As I reported earlier this month, the iPhone is hardly the ideal device for corporate users. However, the device inspires a lot of love, and over time, will likely engender a lot of creative thinking that will get it up to speed.
Even now, with its mostly-full featured browser, there are many ways for the savvy user to work around the device's current limitations, but one application - the calendar - is proving a tough nut to crack.
At home, I sync the iPhone at home on my media and gaming PC. The only work-related things I need to access on the iPhone are e-mail and the calendar applications on our corporate Exchange server. I've kludged together a suitable way to access my work e-mail in a way that works for me, but finding a way to access my work calendar on the iPhone, in a way that I can effectively use, has thus far proved elusive.
I've maintained a few rules in my quest to outfit the iPhone for my work needs. First of all, I will not ask our IT department for anything... no Exchange add-ons, no third-party solutions like Synchronica, no nothing. I am treating it like an outlaw device at work, so I can only use the resources I have at hand (which thankfully, is more than the average worker I think.)
Second, I will not install iTunes on my work PC under any circumstance. I have a limited amount of storage, processor and memory to work with on my work PC and I don't need to muck that up with a bloated pig of an application like iTunes. Not to mention that all of my media files are at home and the iPhone and the iPod are designed to synch with one computer only.
I actually like the iPhone's calendar application. The on-screen visual dials the device utilizes to input dates and days of the week are visually cool, and they are easy to navigate with my fat, greasy fingers. They vaguely remind me of a Vegas slot machine, which makes me mildly happy.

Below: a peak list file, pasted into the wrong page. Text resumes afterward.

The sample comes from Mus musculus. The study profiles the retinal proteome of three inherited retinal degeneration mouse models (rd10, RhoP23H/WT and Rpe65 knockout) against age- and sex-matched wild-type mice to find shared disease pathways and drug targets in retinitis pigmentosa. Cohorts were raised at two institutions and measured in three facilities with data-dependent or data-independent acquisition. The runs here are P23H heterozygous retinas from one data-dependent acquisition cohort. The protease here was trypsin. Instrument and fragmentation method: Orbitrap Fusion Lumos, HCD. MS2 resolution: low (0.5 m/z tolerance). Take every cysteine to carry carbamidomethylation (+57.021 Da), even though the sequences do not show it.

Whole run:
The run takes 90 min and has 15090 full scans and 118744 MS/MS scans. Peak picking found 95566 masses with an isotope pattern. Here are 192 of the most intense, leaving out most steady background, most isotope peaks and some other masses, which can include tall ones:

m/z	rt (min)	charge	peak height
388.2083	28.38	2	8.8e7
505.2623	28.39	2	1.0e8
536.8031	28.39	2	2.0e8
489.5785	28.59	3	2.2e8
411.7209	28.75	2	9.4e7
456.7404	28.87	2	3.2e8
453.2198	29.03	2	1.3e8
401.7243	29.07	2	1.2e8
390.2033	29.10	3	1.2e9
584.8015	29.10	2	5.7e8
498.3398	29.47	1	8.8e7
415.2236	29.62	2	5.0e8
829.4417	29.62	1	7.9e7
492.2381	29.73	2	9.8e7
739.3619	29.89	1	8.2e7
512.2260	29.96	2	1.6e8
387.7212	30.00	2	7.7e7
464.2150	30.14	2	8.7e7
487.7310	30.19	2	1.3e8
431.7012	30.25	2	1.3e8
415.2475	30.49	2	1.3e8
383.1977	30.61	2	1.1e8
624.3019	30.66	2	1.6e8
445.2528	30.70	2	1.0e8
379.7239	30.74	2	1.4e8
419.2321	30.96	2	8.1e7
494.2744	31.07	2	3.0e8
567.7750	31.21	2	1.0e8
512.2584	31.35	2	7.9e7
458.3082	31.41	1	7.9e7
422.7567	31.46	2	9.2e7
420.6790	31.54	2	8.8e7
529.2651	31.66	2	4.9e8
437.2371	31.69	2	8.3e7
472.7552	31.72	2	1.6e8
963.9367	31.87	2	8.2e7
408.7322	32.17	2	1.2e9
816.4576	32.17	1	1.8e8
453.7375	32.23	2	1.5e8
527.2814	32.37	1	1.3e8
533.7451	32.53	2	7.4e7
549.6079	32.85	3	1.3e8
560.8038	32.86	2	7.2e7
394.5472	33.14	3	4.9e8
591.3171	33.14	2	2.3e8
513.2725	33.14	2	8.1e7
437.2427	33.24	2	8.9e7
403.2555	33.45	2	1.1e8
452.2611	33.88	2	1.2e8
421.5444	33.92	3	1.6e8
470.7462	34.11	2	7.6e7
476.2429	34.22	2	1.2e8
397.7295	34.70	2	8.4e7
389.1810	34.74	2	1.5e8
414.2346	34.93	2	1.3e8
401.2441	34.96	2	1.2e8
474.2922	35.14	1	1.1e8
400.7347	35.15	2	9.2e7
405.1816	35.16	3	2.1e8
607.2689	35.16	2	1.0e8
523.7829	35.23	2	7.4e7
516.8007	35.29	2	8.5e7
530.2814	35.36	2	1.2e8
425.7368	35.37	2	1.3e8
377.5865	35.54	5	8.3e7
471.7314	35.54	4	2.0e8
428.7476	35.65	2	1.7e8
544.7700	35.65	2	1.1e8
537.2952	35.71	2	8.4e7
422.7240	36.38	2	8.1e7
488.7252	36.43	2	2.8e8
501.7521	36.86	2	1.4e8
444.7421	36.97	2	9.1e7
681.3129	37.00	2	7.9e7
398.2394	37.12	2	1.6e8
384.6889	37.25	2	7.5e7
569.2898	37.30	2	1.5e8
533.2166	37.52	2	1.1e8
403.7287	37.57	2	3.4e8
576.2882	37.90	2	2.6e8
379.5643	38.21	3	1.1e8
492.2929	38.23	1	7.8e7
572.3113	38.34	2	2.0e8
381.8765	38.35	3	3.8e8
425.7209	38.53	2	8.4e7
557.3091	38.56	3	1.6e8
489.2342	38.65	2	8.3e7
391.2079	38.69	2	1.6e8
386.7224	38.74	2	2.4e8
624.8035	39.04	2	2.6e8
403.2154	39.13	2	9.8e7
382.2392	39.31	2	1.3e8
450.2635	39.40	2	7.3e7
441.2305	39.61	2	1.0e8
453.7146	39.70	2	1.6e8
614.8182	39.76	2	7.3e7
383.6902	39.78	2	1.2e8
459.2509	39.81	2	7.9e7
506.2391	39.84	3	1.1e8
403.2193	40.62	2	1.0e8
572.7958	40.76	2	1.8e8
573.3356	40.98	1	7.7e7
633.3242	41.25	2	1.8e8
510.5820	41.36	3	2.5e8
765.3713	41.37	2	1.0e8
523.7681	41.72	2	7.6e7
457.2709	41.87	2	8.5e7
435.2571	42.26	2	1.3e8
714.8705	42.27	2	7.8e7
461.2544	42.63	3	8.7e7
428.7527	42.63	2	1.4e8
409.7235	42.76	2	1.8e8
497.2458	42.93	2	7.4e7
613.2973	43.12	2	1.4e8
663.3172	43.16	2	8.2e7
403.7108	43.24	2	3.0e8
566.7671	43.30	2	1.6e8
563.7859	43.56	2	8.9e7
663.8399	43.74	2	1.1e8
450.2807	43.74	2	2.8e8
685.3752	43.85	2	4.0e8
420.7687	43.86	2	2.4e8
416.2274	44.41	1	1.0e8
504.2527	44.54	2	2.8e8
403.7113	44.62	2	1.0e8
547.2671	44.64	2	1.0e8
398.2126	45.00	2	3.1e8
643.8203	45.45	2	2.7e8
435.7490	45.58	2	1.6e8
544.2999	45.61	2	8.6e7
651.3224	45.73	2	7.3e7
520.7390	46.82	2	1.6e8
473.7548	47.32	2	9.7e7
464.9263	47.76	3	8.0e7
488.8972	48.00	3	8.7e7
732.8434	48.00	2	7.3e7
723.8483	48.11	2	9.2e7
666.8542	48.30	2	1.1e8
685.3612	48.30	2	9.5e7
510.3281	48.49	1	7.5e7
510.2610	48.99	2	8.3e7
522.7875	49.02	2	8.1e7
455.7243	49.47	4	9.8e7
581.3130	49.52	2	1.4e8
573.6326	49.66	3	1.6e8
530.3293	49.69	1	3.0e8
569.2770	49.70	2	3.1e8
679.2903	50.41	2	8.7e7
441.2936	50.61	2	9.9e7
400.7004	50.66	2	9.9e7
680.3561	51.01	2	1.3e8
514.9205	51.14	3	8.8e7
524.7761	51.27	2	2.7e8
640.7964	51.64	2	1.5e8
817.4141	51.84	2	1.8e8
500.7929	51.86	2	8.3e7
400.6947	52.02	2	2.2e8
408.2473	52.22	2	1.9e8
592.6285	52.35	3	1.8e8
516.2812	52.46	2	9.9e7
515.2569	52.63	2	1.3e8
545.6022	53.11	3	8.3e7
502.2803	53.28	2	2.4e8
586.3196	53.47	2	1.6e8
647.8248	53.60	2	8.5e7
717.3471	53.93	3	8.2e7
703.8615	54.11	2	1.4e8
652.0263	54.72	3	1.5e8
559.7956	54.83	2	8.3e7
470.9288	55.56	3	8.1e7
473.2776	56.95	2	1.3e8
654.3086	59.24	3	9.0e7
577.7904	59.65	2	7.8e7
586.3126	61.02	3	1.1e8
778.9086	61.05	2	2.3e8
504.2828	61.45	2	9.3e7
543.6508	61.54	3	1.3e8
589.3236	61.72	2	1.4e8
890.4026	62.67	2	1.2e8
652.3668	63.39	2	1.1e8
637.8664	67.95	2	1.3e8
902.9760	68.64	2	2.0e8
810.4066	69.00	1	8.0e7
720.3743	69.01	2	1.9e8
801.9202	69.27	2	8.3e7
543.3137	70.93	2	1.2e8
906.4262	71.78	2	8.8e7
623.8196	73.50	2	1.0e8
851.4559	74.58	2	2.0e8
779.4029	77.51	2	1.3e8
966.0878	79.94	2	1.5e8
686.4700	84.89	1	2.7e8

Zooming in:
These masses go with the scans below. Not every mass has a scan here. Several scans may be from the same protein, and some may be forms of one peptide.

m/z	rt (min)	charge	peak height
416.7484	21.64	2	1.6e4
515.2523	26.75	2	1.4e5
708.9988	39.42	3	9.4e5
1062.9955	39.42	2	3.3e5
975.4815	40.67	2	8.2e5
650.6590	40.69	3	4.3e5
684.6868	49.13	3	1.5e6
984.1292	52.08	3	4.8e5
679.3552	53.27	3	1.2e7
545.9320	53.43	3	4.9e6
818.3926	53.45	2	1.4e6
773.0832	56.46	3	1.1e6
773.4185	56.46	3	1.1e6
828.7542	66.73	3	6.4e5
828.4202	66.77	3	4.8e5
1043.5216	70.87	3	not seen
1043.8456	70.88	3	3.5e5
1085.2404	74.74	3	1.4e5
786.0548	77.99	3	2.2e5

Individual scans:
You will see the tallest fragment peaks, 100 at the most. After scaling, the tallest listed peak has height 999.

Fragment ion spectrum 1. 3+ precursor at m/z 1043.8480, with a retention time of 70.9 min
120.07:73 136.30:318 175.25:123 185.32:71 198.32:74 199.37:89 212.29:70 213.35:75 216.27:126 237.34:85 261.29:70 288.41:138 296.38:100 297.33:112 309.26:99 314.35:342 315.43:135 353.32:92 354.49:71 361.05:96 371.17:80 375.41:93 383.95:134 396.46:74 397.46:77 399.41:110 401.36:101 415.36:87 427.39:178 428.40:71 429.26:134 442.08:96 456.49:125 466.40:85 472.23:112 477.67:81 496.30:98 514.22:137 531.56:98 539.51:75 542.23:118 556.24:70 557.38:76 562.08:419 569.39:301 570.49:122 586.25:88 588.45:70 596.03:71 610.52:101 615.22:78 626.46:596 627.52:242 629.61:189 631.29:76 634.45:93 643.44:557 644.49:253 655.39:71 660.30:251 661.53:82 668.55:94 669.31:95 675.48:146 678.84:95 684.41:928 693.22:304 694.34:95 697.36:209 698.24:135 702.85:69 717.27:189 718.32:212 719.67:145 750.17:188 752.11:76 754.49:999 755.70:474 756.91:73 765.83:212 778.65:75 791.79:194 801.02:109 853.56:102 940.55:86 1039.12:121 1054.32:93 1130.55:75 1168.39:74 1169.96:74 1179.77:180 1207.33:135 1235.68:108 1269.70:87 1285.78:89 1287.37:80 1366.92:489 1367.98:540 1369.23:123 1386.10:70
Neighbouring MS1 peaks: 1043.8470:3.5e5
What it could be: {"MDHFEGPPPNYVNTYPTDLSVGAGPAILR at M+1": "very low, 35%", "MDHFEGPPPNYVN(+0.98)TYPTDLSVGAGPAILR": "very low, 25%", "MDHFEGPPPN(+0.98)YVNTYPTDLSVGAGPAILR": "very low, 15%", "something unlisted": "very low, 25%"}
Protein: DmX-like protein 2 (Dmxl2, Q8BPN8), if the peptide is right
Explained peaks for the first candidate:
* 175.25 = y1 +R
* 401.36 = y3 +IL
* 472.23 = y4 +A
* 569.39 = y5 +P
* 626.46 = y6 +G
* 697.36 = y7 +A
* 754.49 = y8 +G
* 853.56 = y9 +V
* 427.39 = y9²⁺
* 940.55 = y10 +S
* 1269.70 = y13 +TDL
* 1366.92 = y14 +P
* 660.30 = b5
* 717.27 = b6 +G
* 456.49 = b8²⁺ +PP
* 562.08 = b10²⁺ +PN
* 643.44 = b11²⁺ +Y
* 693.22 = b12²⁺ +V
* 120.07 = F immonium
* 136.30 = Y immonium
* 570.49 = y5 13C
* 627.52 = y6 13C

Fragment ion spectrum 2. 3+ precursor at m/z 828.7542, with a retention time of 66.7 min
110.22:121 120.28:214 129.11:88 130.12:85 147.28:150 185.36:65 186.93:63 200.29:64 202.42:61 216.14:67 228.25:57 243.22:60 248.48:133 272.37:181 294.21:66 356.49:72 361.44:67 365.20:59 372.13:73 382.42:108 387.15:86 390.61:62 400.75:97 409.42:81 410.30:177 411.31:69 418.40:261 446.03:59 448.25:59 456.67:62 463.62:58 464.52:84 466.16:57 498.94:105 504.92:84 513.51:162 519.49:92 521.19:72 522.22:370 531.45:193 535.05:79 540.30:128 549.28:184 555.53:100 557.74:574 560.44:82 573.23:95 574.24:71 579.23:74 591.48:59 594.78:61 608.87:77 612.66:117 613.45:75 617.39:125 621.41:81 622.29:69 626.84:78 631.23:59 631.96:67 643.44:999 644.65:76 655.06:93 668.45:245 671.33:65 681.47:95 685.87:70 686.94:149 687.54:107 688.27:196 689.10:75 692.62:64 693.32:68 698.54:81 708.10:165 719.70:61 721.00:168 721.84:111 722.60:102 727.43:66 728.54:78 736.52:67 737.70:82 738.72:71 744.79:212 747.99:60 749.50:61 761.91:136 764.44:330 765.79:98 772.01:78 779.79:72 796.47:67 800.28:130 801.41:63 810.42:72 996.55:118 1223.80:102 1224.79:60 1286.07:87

But since I can't sync that calendar to anything, I am willing to look at Web-based alternatives instead.
I first tried to access my work calendar via Safari and OWA (Outlook Web Access), figuring I could hopefully just leave that page open for quick access. The cramped Web interface that Exchange 2000 provides for non-IE clients is passable for viewing the schedule, but far from ideal for creating new entries as it requires a lot of precision finger work and screen resizing. But worse, the connection would occasionally hang—presumably while awaiting authentication—and I don't want to have to enter my Exchange credentials into Safari every time I want to look at the calendar.
Then I started looking into syncing the calendar with one of the many hosted e-mail vendors I utilize on a day to day basis. I landed on Plaxo 3.0 as a valid way to upload my Exchange calendar to Google or Yahoo. But even that did not work as I had hoped.
With Gmail, I actually host my own domain via Google Apps. Unfortunately, Plaxo does not support Gmail-hosted domains at this time, only regular accounts ending in Gmail.com. I found that this meant I could sync my existing Google calendar entries into Plaxo, but not vice versa. So I could not import my work schedule all the way to my Google domain.